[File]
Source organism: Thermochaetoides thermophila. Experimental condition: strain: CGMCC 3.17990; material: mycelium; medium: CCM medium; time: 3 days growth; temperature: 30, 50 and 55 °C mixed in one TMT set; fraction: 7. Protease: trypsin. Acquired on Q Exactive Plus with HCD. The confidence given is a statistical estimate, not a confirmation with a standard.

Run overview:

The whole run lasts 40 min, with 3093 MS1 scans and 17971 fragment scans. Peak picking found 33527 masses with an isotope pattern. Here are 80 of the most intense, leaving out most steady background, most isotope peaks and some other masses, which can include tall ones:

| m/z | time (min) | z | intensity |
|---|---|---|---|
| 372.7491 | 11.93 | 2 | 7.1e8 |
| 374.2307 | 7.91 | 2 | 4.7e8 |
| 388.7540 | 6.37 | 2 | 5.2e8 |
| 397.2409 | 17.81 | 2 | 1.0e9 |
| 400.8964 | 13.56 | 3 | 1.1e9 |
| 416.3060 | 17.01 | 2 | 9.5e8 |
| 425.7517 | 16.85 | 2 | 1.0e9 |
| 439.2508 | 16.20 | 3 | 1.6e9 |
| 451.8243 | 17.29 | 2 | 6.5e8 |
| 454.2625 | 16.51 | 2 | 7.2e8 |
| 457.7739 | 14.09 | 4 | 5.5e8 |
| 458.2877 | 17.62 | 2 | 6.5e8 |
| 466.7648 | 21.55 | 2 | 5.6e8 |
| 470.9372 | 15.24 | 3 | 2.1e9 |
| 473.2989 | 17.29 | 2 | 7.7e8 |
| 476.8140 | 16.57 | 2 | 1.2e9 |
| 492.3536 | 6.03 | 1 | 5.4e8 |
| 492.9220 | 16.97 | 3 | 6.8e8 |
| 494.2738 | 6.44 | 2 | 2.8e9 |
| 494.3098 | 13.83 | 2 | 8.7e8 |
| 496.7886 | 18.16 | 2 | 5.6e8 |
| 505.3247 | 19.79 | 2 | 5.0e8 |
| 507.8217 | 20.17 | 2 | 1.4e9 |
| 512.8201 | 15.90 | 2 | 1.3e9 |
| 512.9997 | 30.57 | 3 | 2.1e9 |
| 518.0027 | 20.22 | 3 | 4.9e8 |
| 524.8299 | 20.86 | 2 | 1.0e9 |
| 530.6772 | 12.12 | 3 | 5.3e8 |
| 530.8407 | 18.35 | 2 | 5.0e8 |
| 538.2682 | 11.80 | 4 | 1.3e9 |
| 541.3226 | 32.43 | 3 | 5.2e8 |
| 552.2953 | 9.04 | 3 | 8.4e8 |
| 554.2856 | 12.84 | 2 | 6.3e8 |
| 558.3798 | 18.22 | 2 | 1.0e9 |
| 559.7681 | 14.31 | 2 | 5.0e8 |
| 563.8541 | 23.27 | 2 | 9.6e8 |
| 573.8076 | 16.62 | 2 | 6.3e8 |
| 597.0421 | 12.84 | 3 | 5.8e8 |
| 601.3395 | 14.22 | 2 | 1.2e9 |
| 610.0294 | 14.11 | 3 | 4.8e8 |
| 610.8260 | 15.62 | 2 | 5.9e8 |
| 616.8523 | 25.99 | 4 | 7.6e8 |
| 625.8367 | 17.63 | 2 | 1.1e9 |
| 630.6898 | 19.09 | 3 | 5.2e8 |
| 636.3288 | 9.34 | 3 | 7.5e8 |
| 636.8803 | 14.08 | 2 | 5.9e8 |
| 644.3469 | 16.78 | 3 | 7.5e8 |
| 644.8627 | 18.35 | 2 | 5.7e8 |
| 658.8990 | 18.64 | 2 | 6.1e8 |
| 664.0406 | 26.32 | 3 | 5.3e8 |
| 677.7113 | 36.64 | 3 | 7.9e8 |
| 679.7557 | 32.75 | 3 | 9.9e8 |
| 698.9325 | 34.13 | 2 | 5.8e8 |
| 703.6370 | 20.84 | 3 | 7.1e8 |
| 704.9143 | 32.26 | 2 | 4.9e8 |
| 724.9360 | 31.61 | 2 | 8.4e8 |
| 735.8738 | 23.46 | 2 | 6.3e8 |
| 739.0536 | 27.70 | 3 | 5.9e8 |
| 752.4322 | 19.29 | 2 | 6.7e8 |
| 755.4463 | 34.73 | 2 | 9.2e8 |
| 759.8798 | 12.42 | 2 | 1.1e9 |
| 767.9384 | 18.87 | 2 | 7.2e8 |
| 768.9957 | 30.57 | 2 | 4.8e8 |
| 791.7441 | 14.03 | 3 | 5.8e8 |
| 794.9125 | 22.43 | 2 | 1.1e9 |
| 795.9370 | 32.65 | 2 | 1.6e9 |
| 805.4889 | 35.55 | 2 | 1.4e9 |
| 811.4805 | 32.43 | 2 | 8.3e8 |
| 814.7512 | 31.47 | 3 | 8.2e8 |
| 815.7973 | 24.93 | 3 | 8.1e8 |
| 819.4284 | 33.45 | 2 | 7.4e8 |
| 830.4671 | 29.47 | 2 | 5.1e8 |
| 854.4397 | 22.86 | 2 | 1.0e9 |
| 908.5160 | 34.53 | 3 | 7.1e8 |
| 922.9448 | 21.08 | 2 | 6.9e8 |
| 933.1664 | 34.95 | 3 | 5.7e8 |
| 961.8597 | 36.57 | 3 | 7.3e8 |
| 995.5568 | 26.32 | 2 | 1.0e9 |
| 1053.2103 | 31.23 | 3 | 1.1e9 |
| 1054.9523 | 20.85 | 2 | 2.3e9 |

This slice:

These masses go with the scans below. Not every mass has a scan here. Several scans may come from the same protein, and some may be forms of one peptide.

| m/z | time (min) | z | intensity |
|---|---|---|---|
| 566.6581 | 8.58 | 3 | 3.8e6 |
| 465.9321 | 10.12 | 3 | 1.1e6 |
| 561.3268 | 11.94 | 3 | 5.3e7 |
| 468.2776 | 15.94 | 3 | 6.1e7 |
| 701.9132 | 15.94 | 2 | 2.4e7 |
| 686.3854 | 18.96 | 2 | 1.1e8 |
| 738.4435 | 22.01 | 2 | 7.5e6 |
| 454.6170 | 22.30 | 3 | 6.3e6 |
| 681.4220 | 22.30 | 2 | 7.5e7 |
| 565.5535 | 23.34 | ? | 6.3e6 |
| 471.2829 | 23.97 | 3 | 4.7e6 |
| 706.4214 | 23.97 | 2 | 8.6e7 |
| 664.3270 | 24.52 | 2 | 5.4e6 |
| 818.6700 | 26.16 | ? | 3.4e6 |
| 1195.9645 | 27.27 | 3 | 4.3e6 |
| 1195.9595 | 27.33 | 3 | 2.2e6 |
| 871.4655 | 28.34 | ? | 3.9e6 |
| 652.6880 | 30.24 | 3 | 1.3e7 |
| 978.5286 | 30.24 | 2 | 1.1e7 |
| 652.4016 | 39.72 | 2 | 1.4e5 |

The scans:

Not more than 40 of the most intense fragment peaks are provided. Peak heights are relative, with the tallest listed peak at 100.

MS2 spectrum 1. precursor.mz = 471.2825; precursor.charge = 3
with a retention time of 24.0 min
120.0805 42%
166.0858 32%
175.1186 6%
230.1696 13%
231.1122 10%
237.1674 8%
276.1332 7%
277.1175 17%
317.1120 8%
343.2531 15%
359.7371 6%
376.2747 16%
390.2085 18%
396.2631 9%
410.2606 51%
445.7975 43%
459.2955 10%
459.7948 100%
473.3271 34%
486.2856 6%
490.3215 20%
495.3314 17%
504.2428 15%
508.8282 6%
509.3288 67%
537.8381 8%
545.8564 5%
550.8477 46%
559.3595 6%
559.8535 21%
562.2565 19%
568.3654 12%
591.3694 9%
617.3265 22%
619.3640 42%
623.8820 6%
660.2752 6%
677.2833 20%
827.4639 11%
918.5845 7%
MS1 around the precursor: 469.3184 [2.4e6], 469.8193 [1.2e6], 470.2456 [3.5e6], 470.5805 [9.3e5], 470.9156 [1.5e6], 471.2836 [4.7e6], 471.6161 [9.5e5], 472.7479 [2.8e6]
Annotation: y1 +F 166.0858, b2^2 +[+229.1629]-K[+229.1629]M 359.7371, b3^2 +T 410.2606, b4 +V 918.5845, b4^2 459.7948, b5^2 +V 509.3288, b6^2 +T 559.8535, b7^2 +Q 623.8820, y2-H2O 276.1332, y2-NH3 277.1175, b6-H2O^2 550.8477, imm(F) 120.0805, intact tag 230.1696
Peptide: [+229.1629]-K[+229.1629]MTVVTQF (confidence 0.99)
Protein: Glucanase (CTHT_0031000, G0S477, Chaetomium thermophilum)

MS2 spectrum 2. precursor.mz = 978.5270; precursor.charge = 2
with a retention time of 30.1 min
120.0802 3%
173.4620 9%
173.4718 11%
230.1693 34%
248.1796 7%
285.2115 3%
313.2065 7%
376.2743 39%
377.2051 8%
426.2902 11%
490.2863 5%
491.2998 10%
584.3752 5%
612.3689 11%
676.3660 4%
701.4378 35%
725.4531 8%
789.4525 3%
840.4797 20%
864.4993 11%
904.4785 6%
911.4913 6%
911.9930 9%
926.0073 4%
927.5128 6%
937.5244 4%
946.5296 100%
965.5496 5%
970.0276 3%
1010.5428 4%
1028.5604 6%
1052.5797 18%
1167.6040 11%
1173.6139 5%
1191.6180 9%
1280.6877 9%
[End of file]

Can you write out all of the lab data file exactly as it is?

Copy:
Source organism: Thermochaetoides thermophila. Experimental condition: strain: CGMCC 3.17990; material: mycelium; medium: CCM medium; time: 3 days growth; temperature: 30, 50 and 55 °C mixed in one TMT set; fraction: 7. Protease: trypsin. Acquired on Q Exactive Plus with HCD. The confidence given is a statistical estimate, not a confirmation with a standard.

Run overview:

The whole run lasts 40 min, with 3093 MS1 scans and 17971 fragment scans. Peak picking found 33527 masses with an isotope pattern. Here are 80 of the most intense, leaving out most steady background, most isotope peaks and some other masses, which can include tall ones:

| m/z | time (min) | z | intensity |
|---|---|---|---|
| 372.7491 | 11.93 | 2 | 7.1e8 |
| 374.2307 | 7.91 | 2 | 4.7e8 |
| 388.7540 | 6.37 | 2 | 5.2e8 |
| 397.2409 | 17.81 | 2 | 1.0e9 |
| 400.8964 | 13.56 | 3 | 1.1e9 |
| 416.3060 | 17.01 | 2 | 9.5e8 |
| 425.7517 | 16.85 | 2 | 1.0e9 |
| 439.2508 | 16.20 | 3 | 1.6e9 |
| 451.8243 | 17.29 | 2 | 6.5e8 |
| 454.2625 | 16.51 | 2 | 7.2e8 |
| 457.7739 | 14.09 | 4 | 5.5e8 |
| 458.2877 | 17.62 | 2 | 6.5e8 |
| 466.7648 | 21.55 | 2 | 5.6e8 |
| 470.9372 | 15.24 | 3 | 2.1e9 |
| 473.2989 | 17.29 | 2 | 7.7e8 |
| 476.8140 | 16.57 | 2 | 1.2e9 |
| 492.3536 | 6.03 | 1 | 5.4e8 |
| 492.9220 | 16.97 | 3 | 6.8e8 |
| 494.2738 | 6.44 | 2 | 2.8e9 |
| 494.3098 | 13.83 | 2 | 8.7e8 |
| 496.7886 | 18.16 | 2 | 5.6e8 |
| 505.3247 | 19.79 | 2 | 5.0e8 |
| 507.8217 | 20.17 | 2 | 1.4e9 |
| 512.8201 | 15.90 | 2 | 1.3e9 |
| 512.9997 | 30.57 | 3 | 2.1e9 |
| 518.0027 | 20.22 | 3 | 4.9e8 |
| 524.8299 | 20.86 | 2 | 1.0e9 |
| 530.6772 | 12.12 | 3 | 5.3e8 |
| 530.8407 | 18.35 | 2 | 5.0e8 |
| 538.2682 | 11.80 | 4 | 1.3e9 |
| 541.3226 | 32.43 | 3 | 5.2e8 |
| 552.2953 | 9.04 | 3 | 8.4e8 |
| 554.2856 | 12.84 | 2 | 6.3e8 |
| 558.3798 | 18.22 | 2 | 1.0e9 |
| 559.7681 | 14.31 | 2 | 5.0e8 |
| 563.8541 | 23.27 | 2 | 9.6e8 |
| 573.8076 | 16.62 | 2 | 6.3e8 |
| 597.0421 | 12.84 | 3 | 5.8e8 |
| 601.3395 | 14.22 | 2 | 1.2e9 |
| 610.0294 | 14.11 | 3 | 4.8e8 |
| 610.8260 | 15.62 | 2 | 5.9e8 |
| 616.8523 | 25.99 | 4 | 7.6e8 |
| 625.8367 | 17.63 | 2 | 1.1e9 |
| 630.6898 | 19.09 | 3 | 5.2e8 |
| 636.3288 | 9.34 | 3 | 7.5e8 |
| 636.8803 | 14.08 | 2 | 5.9e8 |
| 644.3469 | 16.78 | 3 | 7.5e8 |
| 644.8627 | 18.35 | 2 | 5.7e8 |
| 658.8990 | 18.64 | 2 | 6.1e8 |
| 664.0406 | 26.32 | 3 | 5.3e8 |
| 677.7113 | 36.64 | 3 | 7.9e8 |
| 679.7557 | 32.75 | 3 | 9.9e8 |
| 698.9325 | 34.13 | 2 | 5.8e8 |
| 703.6370 | 20.84 | 3 | 7.1e8 |
| 704.9143 | 32.26 | 2 | 4.9e8 |
| 724.9360 | 31.61 | 2 | 8.4e8 |
| 735.8738 | 23.46 | 2 | 6.3e8 |
| 739.0536 | 27.70 | 3 | 5.9e8 |
| 752.4322 | 19.29 | 2 | 6.7e8 |
| 755.4463 | 34.73 | 2 | 9.2e8 |
| 759.8798 | 12.42 | 2 | 1.1e9 |
| 767.9384 | 18.87 | 2 | 7.2e8 |
| 768.9957 | 30.57 | 2 | 4.8e8 |
| 791.7441 | 14.03 | 3 | 5.8e8 |
| 794.9125 | 22.43 | 2 | 1.1e9 |
| 795.9370 | 32.65 | 2 | 1.6e9 |
| 805.4889 | 35.55 | 2 | 1.4e9 |
| 811.4805 | 32.43 | 2 | 8.3e8 |
| 814.7512 | 31.47 | 3 | 8.2e8 |
| 815.7973 | 24.93 | 3 | 8.1e8 |
| 819.4284 | 33.45 | 2 | 7.4e8 |
| 830.4671 | 29.47 | 2 | 5.1e8 |
| 854.4397 | 22.86 | 2 | 1.0e9 |
| 908.5160 | 34.53 | 3 | 7.1e8 |
| 922.9448 | 21.08 | 2 | 6.9e8 |
| 933.1664 | 34.95 | 3 | 5.7e8 |
| 961.8597 | 36.57 | 3 | 7.3e8 |
| 995.5568 | 26.32 | 2 | 1.0e9 |
| 1053.2103 | 31.23 | 3 | 1.1e9 |
| 1054.9523 | 20.85 | 2 | 2.3e9 |

This slice:

These masses go with the scans below. Not every mass has a scan here. Several scans may come from the same protein, and some may be forms of one peptide.

| m/z | time (min) | z | intensity |
|---|---|---|---|
| 566.6581 | 8.58 | 3 | 3.8e6 |
| 465.9321 | 10.12 | 3 | 1.1e6 |
| 561.3268 | 11.94 | 3 | 5.3e7 |
| 468.2776 | 15.94 | 3 | 6.1e7 |
| 701.9132 | 15.94 | 2 | 2.4e7 |
| 686.3854 | 18.96 | 2 | 1.1e8 |
| 738.4435 | 22.01 | 2 | 7.5e6 |
| 454.6170 | 22.30 | 3 | 6.3e6 |
| 681.4220 | 22.30 | 2 | 7.5e7 |
| 565.5535 | 23.34 | ? | 6.3e6 |
| 471.2829 | 23.97 | 3 | 4.7e6 |
| 706.4214 | 23.97 | 2 | 8.6e7 |
| 664.3270 | 24.52 | 2 | 5.4e6 |
| 818.6700 | 26.16 | ? | 3.4e6 |
| 1195.9645 | 27.27 | 3 | 4.3e6 |
| 1195.9595 | 27.33 | 3 | 2.2e6 |
| 871.4655 | 28.34 | ? | 3.9e6 |
| 652.6880 | 30.24 | 3 | 1.3e7 |
| 978.5286 | 30.24 | 2 | 1.1e7 |
| 652.4016 | 39.72 | 2 | 1.4e5 |

The scans:

Not more than 40 of the most intense fragment peaks are provided. Peak heights are relative, with the tallest listed peak at 100.

MS2 spectrum 1. precursor.mz = 471.2825; precursor.charge = 3
with a retention time of 24.0 min
120.0805 42%
166.0858 32%
175.1186 6%
230.1696 13%
231.1122 10%
237.1674 8%
276.1332 7%
277.1175 17%
317.1120 8%
343.2531 15%
359.7371 6%
376.2747 16%
390.2085 18%
396.2631 9%
410.2606 51%
445.7975 43%
459.2955 10%
459.7948 100%
473.3271 34%
486.2856 6%
490.3215 20%
495.3314 17%
504.2428 15%
508.8282 6%
509.3288 67%
537.8381 8%
545.8564 5%
550.8477 46%
559.3595 6%
559.8535 21%
562.2565 19%
568.3654 12%
591.3694 9%
617.3265 22%
619.3640 42%
623.8820 6%
660.2752 6%
677.2833 20%
827.4639 11%
918.5845 7%
MS1 around the precursor: 469.3184 [2.4e6], 469.8193 [1.2e6], 470.2456 [3.5e6], 470.5805 [9.3e5], 470.9156 [1.5e6], 471.2836 [4.7e6], 471.6161 [9.5e5], 472.7479 [2.8e6]
Annotation: y1 +F 166.0858, b2^2 +[+229.1629]-K[+229.1629]M 359.7371, b3^2 +T 410.2606, b4 +V 918.5845, b4^2 459.7948, b5^2 +V 509.3288, b6^2 +T 559.8535, b7^2 +Q 623.8820, y2-H2O 276.1332, y2-NH3 277.1175, b6-H2O^2 550.8477, imm(F) 120.0805, intact tag 230.1696
Peptide: [+229.1629]-K[+229.1629]MTVVTQF (confidence 0.99)
Protein: Glucanase (CTHT_0031000, G0S477, Chaetomium thermophilum)

MS2 spectrum 2. precursor.mz = 978.5270; precursor.charge = 2
with a retention time of 30.1 min
120.0802 3%
173.4620 9%
173.4718 11%
230.1693 34%
248.1796 7%
285.2115 3%
313.2065 7%
376.2743 39%
377.2051 8%
426.2902 11%
490.2863 5%
491.2998 10%
584.3752 5%
612.3689 11%
676.3660 4%
701.4378 35%
725.4531 8%
789.4525 3%
840.4797 20%
864.4993 11%
904.4785 6%
911.4913 6%
911.9930 9%
926.0073 4%
927.5128 6%
937.5244 4%
946.5296 100%
965.5496 5%
970.0276 3%
1010.5428 4%
1028.5604 6%
1052.5797 18%
1167.6040 11%
1173.6139 5%
1191.6180 9%
1280.6877 9%